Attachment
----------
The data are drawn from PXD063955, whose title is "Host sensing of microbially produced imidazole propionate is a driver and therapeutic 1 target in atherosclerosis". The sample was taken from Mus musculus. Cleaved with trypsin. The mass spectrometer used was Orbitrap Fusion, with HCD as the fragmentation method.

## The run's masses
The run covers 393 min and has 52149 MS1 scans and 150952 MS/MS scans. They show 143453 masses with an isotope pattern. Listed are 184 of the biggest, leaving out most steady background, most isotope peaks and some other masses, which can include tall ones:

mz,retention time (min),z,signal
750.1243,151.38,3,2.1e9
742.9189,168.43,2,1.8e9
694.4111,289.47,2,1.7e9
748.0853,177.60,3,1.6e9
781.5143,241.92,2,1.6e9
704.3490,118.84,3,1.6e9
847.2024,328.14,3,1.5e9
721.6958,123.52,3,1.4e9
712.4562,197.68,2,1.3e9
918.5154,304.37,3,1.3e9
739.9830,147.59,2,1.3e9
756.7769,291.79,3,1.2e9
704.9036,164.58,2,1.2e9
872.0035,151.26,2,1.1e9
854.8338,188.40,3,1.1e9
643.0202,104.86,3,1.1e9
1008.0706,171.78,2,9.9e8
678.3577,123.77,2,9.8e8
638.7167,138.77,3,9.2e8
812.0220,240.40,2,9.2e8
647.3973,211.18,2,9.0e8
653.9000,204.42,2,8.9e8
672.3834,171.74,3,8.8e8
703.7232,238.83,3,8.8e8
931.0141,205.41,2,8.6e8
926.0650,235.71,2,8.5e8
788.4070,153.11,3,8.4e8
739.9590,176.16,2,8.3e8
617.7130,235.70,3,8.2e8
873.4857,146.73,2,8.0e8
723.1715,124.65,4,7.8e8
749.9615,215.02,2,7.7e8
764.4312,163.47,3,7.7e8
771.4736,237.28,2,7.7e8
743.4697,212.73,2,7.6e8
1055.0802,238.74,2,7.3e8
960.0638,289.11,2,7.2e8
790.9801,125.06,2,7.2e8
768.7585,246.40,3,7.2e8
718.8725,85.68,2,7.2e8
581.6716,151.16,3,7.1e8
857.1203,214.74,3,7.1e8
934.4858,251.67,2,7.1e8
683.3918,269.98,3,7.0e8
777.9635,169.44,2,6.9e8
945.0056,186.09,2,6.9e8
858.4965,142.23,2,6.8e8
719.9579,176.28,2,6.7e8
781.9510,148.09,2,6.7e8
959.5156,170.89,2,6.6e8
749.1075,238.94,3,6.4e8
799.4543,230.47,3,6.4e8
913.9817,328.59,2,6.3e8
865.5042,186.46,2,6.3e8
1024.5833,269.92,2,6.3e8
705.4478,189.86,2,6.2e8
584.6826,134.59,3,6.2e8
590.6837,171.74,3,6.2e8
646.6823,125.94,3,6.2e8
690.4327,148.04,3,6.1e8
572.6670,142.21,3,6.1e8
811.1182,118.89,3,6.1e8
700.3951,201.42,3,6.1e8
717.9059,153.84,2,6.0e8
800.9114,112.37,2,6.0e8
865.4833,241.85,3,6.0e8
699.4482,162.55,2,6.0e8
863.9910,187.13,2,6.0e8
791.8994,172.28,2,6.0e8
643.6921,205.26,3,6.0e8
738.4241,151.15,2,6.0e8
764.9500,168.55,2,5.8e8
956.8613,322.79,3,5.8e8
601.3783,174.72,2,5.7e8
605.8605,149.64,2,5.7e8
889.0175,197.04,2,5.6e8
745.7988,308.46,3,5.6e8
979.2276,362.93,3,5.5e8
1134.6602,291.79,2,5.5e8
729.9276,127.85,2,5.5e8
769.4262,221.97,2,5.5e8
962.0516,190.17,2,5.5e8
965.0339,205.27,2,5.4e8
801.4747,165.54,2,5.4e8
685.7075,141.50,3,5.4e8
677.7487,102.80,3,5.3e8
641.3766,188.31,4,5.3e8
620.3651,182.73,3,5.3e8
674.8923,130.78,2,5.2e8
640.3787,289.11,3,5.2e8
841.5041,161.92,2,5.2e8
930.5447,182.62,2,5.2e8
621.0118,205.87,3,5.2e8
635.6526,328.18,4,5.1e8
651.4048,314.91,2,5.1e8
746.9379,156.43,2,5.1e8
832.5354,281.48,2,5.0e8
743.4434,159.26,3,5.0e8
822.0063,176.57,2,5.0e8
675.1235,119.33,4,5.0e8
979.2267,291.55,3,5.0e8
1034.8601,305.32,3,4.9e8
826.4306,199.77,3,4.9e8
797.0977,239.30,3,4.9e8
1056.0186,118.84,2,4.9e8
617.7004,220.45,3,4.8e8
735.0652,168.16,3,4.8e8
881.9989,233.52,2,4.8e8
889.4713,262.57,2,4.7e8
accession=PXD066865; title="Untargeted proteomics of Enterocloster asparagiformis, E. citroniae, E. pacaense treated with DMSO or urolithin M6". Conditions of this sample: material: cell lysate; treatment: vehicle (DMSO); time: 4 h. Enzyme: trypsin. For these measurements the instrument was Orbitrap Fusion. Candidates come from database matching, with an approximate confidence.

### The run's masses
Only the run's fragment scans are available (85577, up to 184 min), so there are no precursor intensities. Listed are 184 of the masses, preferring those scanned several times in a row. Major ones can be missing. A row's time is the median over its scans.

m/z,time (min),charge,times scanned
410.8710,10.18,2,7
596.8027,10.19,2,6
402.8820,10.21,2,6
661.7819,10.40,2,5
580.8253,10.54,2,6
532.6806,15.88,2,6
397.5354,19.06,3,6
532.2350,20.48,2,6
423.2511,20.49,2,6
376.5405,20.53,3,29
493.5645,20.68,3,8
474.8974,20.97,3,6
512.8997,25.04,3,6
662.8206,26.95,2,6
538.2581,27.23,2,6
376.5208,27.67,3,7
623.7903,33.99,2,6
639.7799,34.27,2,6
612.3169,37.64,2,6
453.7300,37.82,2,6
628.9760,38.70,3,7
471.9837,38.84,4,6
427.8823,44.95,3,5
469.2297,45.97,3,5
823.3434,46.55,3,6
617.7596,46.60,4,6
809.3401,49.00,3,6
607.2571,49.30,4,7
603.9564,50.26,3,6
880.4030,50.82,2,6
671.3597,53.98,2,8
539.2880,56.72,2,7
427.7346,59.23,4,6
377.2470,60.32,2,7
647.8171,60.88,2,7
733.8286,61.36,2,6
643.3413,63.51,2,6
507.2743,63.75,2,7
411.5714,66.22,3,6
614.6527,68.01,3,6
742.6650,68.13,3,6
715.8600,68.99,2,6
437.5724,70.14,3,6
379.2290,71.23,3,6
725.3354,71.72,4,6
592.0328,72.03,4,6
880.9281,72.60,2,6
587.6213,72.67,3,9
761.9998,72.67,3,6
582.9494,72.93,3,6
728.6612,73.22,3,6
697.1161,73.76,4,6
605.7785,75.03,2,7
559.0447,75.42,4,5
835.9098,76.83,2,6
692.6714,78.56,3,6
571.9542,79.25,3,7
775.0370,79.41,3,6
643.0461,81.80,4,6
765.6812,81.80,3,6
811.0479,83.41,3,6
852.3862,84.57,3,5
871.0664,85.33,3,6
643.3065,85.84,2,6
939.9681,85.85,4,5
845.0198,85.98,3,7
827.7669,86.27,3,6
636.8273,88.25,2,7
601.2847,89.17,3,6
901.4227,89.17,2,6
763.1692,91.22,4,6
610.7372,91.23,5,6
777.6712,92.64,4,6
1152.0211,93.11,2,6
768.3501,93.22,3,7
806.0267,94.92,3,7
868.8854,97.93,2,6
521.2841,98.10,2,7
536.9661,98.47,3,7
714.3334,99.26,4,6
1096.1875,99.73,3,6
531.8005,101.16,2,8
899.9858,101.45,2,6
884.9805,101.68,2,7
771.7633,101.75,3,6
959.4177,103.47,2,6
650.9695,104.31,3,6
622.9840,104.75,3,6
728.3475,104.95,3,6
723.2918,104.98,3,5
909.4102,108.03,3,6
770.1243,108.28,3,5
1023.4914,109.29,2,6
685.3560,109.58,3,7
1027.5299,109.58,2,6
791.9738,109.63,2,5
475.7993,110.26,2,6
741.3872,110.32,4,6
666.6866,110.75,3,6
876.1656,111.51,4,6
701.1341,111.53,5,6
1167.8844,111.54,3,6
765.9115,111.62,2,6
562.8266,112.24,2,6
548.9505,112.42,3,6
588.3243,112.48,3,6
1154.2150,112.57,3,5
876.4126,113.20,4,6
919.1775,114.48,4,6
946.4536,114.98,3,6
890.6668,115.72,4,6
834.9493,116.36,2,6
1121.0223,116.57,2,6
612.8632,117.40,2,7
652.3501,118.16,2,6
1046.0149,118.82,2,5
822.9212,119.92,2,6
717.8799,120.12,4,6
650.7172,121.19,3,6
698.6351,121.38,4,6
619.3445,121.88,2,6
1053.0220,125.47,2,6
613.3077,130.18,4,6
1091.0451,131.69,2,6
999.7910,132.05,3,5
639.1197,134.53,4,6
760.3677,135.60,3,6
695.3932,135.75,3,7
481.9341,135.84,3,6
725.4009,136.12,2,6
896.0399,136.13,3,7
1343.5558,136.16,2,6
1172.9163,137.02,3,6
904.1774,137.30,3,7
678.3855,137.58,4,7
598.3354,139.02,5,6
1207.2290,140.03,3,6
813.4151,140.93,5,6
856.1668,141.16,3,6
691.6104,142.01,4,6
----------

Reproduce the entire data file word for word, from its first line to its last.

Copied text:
The data are drawn from PXD063955, whose title is "Host sensing of microbially produced imidazole propionate is a driver and therapeutic 1 target in atherosclerosis". The sample was taken from Mus musculus. Cleaved with trypsin. The mass spectrometer used was Orbitrap Fusion, with HCD as the fragmentation method.

## The run's masses
The run covers 393 min and has 52149 MS1 scans and 150952 MS/MS scans. They show 143453 masses with an isotope pattern. Listed are 184 of the biggest, leaving out most steady background, most isotope peaks and some other masses, which can include tall ones:

mz,retention time (min),z,signal
750.1243,151.38,3,2.1e9
742.9189,168.43,2,1.8e9
694.4111,289.47,2,1.7e9
748.0853,177.60,3,1.6e9
781.5143,241.92,2,1.6e9
704.3490,118.84,3,1.6e9
847.2024,328.14,3,1.5e9
721.6958,123.52,3,1.4e9
712.4562,197.68,2,1.3e9
918.5154,304.37,3,1.3e9
739.9830,147.59,2,1.3e9
756.7769,291.79,3,1.2e9
704.9036,164.58,2,1.2e9
872.0035,151.26,2,1.1e9
854.8338,188.40,3,1.1e9
643.0202,104.86,3,1.1e9
1008.0706,171.78,2,9.9e8
678.3577,123.77,2,9.8e8
638.7167,138.77,3,9.2e8
812.0220,240.40,2,9.2e8
647.3973,211.18,2,9.0e8
653.9000,204.42,2,8.9e8
672.3834,171.74,3,8.8e8
703.7232,238.83,3,8.8e8
931.0141,205.41,2,8.6e8
926.0650,235.71,2,8.5e8
788.4070,153.11,3,8.4e8
739.9590,176.16,2,8.3e8
617.7130,235.70,3,8.2e8
873.4857,146.73,2,8.0e8
723.1715,124.65,4,7.8e8
749.9615,215.02,2,7.7e8
764.4312,163.47,3,7.7e8
771.4736,237.28,2,7.7e8
743.4697,212.73,2,7.6e8
1055.0802,238.74,2,7.3e8
960.0638,289.11,2,7.2e8
790.9801,125.06,2,7.2e8
768.7585,246.40,3,7.2e8
718.8725,85.68,2,7.2e8
581.6716,151.16,3,7.1e8
857.1203,214.74,3,7.1e8
934.4858,251.67,2,7.1e8
683.3918,269.98,3,7.0e8
777.9635,169.44,2,6.9e8
945.0056,186.09,2,6.9e8
858.4965,142.23,2,6.8e8
719.9579,176.28,2,6.7e8
781.9510,148.09,2,6.7e8
959.5156,170.89,2,6.6e8
749.1075,238.94,3,6.4e8
799.4543,230.47,3,6.4e8
913.9817,328.59,2,6.3e8
865.5042,186.46,2,6.3e8
1024.5833,269.92,2,6.3e8
705.4478,189.86,2,6.2e8
584.6826,134.59,3,6.2e8
590.6837,171.74,3,6.2e8
646.6823,125.94,3,6.2e8
690.4327,148.04,3,6.1e8
572.6670,142.21,3,6.1e8
811.1182,118.89,3,6.1e8
700.3951,201.42,3,6.1e8
717.9059,153.84,2,6.0e8
800.9114,112.37,2,6.0e8
865.4833,241.85,3,6.0e8
699.4482,162.55,2,6.0e8
863.9910,187.13,2,6.0e8
791.8994,172.28,2,6.0e8
643.6921,205.26,3,6.0e8
738.4241,151.15,2,6.0e8
764.9500,168.55,2,5.8e8
956.8613,322.79,3,5.8e8
601.3783,174.72,2,5.7e8
605.8605,149.64,2,5.7e8
889.0175,197.04,2,5.6e8
745.7988,308.46,3,5.6e8
979.2276,362.93,3,5.5e8
1134.6602,291.79,2,5.5e8
729.9276,127.85,2,5.5e8
769.4262,221.97,2,5.5e8
962.0516,190.17,2,5.5e8
965.0339,205.27,2,5.4e8
801.4747,165.54,2,5.4e8
685.7075,141.50,3,5.4e8
677.7487,102.80,3,5.3e8
641.3766,188.31,4,5.3e8
620.3651,182.73,3,5.3e8
674.8923,130.78,2,5.2e8
640.3787,289.11,3,5.2e8
841.5041,161.92,2,5.2e8
930.5447,182.62,2,5.2e8
621.0118,205.87,3,5.2e8
635.6526,328.18,4,5.1e8
651.4048,314.91,2,5.1e8
746.9379,156.43,2,5.1e8
832.5354,281.48,2,5.0e8
743.4434,159.26,3,5.0e8
822.0063,176.57,2,5.0e8
675.1235,119.33,4,5.0e8
979.2267,291.55,3,5.0e8
1034.8601,305.32,3,4.9e8
826.4306,199.77,3,4.9e8
797.0977,239.30,3,4.9e8
1056.0186,118.84,2,4.9e8
617.7004,220.45,3,4.8e8
735.0652,168.16,3,4.8e8
881.9989,233.52,2,4.8e8
889.4713,262.57,2,4.7e8
accession=PXD066865; title="Untargeted proteomics of Enterocloster asparagiformis, E. citroniae, E. pacaense treated with DMSO or urolithin M6". Conditions of this sample: material: cell lysate; treatment: vehicle (DMSO); time: 4 h. Enzyme: trypsin. For these measurements the instrument was Orbitrap Fusion. Candidates come from database matching, with an approximate confidence.

### The run's masses
Only the run's fragment scans are available (85577, up to 184 min), so there are no precursor intensities. Listed are 184 of the masses, preferring those scanned several times in a row. Major ones can be missing. A row's time is the median over its scans.

m/z,time (min),charge,times scanned
410.8710,10.18,2,7
596.8027,10.19,2,6
402.8820,10.21,2,6
661.7819,10.40,2,5
580.8253,10.54,2,6
532.6806,15.88,2,6
397.5354,19.06,3,6
532.2350,20.48,2,6
423.2511,20.49,2,6
376.5405,20.53,3,29
493.5645,20.68,3,8
474.8974,20.97,3,6
512.8997,25.04,3,6
662.8206,26.95,2,6
538.2581,27.23,2,6
376.5208,27.67,3,7
623.7903,33.99,2,6
639.7799,34.27,2,6
612.3169,37.64,2,6
453.7300,37.82,2,6
628.9760,38.70,3,7
471.9837,38.84,4,6
427.8823,44.95,3,5
469.2297,45.97,3,5
823.3434,46.55,3,6
617.7596,46.60,4,6
809.3401,49.00,3,6
607.2571,49.30,4,7
603.9564,50.26,3,6
880.4030,50.82,2,6
671.3597,53.98,2,8
539.2880,56.72,2,7
427.7346,59.23,4,6
377.2470,60.32,2,7
647.8171,60.88,2,7
733.8286,61.36,2,6
643.3413,63.51,2,6
507.2743,63.75,2,7
411.5714,66.22,3,6
614.6527,68.01,3,6
742.6650,68.13,3,6
715.8600,68.99,2,6
437.5724,70.14,3,6
379.2290,71.23,3,6
725.3354,71.72,4,6
592.0328,72.03,4,6
880.9281,72.60,2,6
587.6213,72.67,3,9
761.9998,72.67,3,6
582.9494,72.93,3,6
728.6612,73.22,3,6
697.1161,73.76,4,6
605.7785,75.03,2,7
559.0447,75.42,4,5
835.9098,76.83,2,6
692.6714,78.56,3,6
571.9542,79.25,3,7
775.0370,79.41,3,6
643.0461,81.80,4,6
765.6812,81.80,3,6
811.0479,83.41,3,6
852.3862,84.57,3,5
871.0664,85.33,3,6
643.3065,85.84,2,6
939.9681,85.85,4,5
845.0198,85.98,3,7
827.7669,86.27,3,6
636.8273,88.25,2,7
601.2847,89.17,3,6
901.4227,89.17,2,6
763.1692,91.22,4,6
610.7372,91.23,5,6
777.6712,92.64,4,6
1152.0211,93.11,2,6
768.3501,93.22,3,7
806.0267,94.92,3,7
868.8854,97.93,2,6
521.2841,98.10,2,7
536.9661,98.47,3,7
714.3334,99.26,4,6
1096.1875,99.73,3,6
531.8005,101.16,2,8
899.9858,101.45,2,6
884.9805,101.68,2,7
771.7633,101.75,3,6
959.4177,103.47,2,6
650.9695,104.31,3,6
622.9840,104.75,3,6
728.3475,104.95,3,6
723.2918,104.98,3,5
909.4102,108.03,3,6
770.1243,108.28,3,5
1023.4914,109.29,2,6
685.3560,109.58,3,7
1027.5299,109.58,2,6
791.9738,109.63,2,5
475.7993,110.26,2,6
741.3872,110.32,4,6
666.6866,110.75,3,6
876.1656,111.51,4,6
701.1341,111.53,5,6
1167.8844,111.54,3,6
765.9115,111.62,2,6
562.8266,112.24,2,6
548.9505,112.42,3,6
588.3243,112.48,3,6
1154.2150,112.57,3,5
876.4126,113.20,4,6
919.1775,114.48,4,6
946.4536,114.98,3,6
890.6668,115.72,4,6
834.9493,116.36,2,6
1121.0223,116.57,2,6
612.8632,117.40,2,7
652.3501,118.16,2,6
1046.0149,118.82,2,5
822.9212,119.92,2,6
717.8799,120.12,4,6
650.7172,121.19,3,6
698.6351,121.38,4,6
619.3445,121.88,2,6
1053.0220,125.47,2,6
613.3077,130.18,4,6
1091.0451,131.69,2,6
999.7910,132.05,3,5
639.1197,134.53,4,6
760.3677,135.60,3,6
695.3932,135.75,3,7
481.9341,135.84,3,6
725.4009,136.12,2,6
896.0399,136.13,3,7
1343.5558,136.16,2,6
1172.9163,137.02,3,6
904.1774,137.30,3,7
678.3855,137.58,4,7
598.3354,139.02,5,6
1207.2290,140.03,3,6
813.4151,140.93,5,6
856.1668,141.16,3,6
691.6104,142.01,4,6